Passively accepting grammar check suggestions

I don’t use the grammar check on Pages for Mac at home, but I do on Word for Windows and Mac at two workplaces. Even if I ignore it nine times out of ten, it saves my backside the tenth time, with all the copying/cutting, pasting, adding and deleting of text I do. A few weeks ago it flagged three instances of passive voice. It correctly identified passive voice, but its suggestions for change were wrong. (It actually flagged more than that. I took photos of three then gave up.)

Firstly, there is nothing inherently wrong with passive voice such that it needs to be flagged every time, in the same way as, say, subject-verb number disagreement, which is always wrong. Even the most anti-passive style advisers, such as Strunkandwhite and George Orwell, use passive voice  perfectly when appropriate. Secondly, if you’re going to suggest changing it, then make absolutely sure that your suggestion is right.

But that is not easy for a computer to do, as these three (slightly adapted) examples show. 

1) Protection is provided by defining a safety area, whose shape and dimensions must be specified according to a risk assessment.

Suggestion: Defining a safety area, whose shape, provides protection [plain wrong]

2) Alerts and reports are provided by [this software] displaying information in an intuitive and easy-to-read format.

Suggestion: [This software] displaying information in an intuitive and easy-to-read format provides alerts and reports [mostly wrong]

3) Areas of the multi-purpose centre have already been made available for use by community groups offering support and services to [this organisation’s] customers.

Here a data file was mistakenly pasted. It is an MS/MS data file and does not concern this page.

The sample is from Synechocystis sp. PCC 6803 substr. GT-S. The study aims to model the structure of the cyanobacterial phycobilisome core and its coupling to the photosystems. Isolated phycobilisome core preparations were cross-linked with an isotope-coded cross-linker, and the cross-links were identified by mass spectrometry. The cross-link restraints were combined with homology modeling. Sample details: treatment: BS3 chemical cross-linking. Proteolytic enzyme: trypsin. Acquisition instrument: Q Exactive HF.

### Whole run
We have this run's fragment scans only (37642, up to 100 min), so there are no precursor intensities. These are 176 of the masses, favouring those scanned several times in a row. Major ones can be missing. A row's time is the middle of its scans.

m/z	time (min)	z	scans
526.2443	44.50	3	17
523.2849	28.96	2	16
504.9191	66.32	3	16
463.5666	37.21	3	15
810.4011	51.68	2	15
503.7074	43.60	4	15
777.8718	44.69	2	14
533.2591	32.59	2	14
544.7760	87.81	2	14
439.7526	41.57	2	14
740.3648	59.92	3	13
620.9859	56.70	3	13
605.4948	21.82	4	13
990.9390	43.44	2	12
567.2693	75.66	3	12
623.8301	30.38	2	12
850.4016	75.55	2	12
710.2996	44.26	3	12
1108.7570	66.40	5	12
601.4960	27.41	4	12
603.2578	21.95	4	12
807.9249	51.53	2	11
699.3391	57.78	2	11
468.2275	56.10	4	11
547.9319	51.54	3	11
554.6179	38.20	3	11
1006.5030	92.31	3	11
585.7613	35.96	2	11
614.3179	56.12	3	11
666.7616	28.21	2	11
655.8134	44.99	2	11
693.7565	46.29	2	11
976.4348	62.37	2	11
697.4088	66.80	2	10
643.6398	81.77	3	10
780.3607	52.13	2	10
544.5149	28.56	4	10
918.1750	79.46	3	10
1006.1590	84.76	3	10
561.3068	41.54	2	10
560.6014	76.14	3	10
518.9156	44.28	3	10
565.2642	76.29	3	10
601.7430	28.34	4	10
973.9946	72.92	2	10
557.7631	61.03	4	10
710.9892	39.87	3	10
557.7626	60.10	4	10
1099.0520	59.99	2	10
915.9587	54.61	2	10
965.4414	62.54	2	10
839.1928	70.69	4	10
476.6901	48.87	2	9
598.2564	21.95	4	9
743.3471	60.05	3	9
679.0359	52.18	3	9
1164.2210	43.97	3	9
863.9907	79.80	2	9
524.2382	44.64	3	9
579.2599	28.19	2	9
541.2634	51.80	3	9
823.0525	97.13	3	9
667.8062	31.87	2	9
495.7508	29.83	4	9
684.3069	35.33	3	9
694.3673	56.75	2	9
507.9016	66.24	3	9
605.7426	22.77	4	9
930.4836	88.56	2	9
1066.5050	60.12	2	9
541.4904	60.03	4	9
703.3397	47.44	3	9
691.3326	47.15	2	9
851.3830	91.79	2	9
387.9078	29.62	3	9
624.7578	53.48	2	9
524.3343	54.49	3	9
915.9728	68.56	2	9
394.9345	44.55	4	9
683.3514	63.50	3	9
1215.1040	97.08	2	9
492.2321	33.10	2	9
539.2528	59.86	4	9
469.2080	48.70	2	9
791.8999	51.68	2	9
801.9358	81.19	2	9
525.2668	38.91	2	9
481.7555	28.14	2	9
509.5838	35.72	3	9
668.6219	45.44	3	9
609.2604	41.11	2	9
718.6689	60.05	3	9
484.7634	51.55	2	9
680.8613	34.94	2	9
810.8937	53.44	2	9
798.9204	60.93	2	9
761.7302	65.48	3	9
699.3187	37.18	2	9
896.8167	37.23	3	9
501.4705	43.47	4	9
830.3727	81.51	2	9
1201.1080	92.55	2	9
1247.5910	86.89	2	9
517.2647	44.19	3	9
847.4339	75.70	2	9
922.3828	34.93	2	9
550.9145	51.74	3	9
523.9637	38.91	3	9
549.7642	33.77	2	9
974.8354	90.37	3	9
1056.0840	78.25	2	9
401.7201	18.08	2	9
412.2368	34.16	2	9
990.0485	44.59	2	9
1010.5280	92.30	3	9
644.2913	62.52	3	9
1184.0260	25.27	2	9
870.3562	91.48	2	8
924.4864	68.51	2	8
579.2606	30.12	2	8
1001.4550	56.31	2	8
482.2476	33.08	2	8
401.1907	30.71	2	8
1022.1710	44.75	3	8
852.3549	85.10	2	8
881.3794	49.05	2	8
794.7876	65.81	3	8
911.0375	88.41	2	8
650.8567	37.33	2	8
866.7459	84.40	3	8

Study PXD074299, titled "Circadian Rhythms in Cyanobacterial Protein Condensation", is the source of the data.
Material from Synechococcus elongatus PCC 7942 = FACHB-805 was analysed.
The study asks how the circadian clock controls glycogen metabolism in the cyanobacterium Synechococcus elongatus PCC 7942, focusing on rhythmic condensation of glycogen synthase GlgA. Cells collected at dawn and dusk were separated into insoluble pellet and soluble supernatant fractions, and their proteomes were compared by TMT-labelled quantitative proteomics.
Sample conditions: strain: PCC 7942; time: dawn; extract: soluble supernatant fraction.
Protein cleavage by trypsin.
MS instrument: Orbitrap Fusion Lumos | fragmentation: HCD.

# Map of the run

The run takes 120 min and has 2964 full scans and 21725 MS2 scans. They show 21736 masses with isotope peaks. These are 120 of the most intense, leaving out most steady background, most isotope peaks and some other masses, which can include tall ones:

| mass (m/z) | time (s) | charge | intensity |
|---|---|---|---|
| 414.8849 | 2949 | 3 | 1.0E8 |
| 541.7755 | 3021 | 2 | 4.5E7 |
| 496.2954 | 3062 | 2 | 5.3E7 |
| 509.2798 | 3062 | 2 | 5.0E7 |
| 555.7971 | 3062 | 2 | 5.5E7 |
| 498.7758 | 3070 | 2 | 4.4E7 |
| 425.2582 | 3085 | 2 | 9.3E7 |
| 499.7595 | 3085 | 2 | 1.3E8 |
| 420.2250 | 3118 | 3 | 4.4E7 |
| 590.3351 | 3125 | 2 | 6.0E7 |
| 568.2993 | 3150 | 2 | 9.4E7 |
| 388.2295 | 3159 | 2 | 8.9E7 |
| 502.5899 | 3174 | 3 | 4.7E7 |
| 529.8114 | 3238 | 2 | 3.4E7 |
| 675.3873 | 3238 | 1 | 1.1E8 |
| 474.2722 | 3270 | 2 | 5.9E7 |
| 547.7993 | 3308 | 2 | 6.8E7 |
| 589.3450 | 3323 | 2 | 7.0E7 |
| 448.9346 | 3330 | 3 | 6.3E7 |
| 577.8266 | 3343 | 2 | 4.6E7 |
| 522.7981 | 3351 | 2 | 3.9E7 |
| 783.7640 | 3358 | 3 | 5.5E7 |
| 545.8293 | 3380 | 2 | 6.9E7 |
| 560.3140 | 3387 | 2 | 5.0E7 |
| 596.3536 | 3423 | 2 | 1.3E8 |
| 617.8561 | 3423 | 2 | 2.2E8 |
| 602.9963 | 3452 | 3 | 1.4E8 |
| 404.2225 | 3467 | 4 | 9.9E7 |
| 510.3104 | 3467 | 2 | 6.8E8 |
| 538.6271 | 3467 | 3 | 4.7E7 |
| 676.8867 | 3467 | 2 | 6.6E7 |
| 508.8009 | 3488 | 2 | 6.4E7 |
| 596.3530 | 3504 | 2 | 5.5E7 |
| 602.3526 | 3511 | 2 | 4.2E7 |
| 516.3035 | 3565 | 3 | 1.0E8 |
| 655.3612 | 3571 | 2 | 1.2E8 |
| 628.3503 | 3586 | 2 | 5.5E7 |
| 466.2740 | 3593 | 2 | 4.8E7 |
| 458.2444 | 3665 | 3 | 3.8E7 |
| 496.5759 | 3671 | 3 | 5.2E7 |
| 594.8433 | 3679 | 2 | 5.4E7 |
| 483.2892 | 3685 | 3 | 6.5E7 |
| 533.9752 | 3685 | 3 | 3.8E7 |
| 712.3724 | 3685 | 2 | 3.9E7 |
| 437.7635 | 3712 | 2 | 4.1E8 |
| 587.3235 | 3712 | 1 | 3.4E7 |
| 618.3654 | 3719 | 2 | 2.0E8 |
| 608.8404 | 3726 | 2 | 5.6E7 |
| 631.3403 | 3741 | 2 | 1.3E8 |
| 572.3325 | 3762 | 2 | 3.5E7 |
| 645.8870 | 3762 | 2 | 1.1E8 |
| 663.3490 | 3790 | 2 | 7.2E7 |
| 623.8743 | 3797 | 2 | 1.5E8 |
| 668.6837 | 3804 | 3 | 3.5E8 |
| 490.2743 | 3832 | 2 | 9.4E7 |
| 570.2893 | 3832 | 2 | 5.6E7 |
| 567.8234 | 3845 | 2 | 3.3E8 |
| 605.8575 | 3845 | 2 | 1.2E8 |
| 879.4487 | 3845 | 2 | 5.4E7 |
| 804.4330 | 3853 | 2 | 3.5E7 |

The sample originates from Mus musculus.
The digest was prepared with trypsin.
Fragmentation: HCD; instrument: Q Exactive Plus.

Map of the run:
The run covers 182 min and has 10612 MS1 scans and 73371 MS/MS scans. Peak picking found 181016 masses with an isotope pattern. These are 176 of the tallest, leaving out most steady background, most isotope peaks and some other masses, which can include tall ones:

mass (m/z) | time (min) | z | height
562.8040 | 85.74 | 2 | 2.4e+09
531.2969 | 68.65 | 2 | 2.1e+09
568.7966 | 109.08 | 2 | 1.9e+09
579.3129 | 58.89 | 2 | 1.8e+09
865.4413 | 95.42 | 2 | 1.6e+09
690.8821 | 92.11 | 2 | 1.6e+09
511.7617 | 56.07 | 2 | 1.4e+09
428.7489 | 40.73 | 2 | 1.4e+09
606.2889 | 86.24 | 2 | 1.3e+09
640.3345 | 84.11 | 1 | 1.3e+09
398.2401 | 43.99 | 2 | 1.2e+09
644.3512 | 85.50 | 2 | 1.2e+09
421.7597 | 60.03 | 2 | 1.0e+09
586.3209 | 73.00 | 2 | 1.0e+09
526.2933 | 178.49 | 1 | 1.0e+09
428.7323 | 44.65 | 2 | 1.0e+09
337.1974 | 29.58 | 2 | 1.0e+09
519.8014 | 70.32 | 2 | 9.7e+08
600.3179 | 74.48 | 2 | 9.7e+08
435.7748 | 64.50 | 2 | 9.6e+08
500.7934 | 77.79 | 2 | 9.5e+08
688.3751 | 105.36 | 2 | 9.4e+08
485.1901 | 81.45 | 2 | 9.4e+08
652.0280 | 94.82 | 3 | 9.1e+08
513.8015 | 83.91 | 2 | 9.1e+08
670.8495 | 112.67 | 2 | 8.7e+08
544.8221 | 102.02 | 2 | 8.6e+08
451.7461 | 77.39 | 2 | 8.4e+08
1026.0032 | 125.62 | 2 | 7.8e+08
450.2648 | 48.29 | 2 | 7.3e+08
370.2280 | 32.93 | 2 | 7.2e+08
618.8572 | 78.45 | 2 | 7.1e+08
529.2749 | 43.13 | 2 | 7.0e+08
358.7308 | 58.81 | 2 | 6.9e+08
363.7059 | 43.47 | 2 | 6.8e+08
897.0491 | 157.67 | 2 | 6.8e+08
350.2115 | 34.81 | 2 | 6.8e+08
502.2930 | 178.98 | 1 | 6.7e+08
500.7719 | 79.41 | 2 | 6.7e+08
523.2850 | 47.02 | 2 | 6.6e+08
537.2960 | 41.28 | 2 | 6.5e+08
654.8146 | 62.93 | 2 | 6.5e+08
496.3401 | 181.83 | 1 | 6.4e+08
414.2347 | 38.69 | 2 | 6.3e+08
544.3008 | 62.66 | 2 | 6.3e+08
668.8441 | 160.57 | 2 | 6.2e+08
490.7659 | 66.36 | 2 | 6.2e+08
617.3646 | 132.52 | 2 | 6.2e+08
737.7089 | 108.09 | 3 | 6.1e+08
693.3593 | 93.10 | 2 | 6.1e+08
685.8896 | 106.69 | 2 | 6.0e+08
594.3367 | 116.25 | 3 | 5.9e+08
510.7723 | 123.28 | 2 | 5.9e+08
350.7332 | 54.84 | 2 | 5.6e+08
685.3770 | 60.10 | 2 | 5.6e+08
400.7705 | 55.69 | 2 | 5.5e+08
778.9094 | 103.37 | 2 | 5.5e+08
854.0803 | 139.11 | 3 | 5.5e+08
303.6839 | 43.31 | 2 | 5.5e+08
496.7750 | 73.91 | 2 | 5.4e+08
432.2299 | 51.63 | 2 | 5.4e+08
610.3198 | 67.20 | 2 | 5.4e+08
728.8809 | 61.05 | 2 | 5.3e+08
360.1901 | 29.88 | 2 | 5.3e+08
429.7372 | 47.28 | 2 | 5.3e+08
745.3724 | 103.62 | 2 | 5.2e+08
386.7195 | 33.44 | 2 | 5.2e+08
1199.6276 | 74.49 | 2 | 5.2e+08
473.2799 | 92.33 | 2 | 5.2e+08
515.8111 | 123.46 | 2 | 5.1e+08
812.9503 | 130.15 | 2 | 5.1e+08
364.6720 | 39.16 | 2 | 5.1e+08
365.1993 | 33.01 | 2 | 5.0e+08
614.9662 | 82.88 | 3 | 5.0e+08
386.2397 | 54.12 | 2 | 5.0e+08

Suggestion: Community groups offering support and services to [this organisation’s] customers have already made areas of the multi-purpose centre available for use [possibly right, but not]

Continue reading
Advertisement

or

Many years ago, air hostesses archetypally asked passengers

“Tea or coffee?”

The possible answers were

“No, (thank you)”
“(Yes), tea(, please)”
“(Yes), coffee(, please)”
or
“Yes.”

In the last case, the air hostess would then ask

“Tea? Or coffee?”

This can also be written as “Tea or coffee?” but is distinguished by a rising intonation on “tea”, followed by a small pause, then a falling intonation on “coffee”, compared to an overall upward intonation for the first “Tea or coffee?”.

English grammar distinguishes polar (or yes/no) questions and alternative questions. The answers to “Do you want a hot drink?” are “Yes(, I want a hot drink)(, please)” and “No(, I don’t want a hot drink)(, thank you)”. Offering tea and coffee as a choice doesn’t fundamentally change that. Strictly speaking, the only two answers are “yes” and “no”. Answering “yes” is not non-cooperative; answering “yes, tea” or “yes, coffee” is cooperative, but not required.

On the other hand, the answers to “Do you want tea? or coffee (?)” are “Tea(, please)” and “Coffee(, please). Answering “Yes(, please)” is decidedly non-cooperative, and may result in a cup of coftea. (There are more choices; I found a 50-page academic paper titled Responding to alternative and polar questions. And less academically:

C48qEQRUkAAxGS9)

Continue reading

prepositional phrases: order and attachment

Prepositional phrases often provide information about where or when, or about conceptual relationships. Two problems often arise: the order when multiple prepositional phrases are used together, and deciding which other element(s) in the sentence this/these prepositional phrase(s) modify/ies.

Regarding the first, a student wrote:

‘I with my friends went to a steak restaurant at my birthday in [country]’.

Continue reading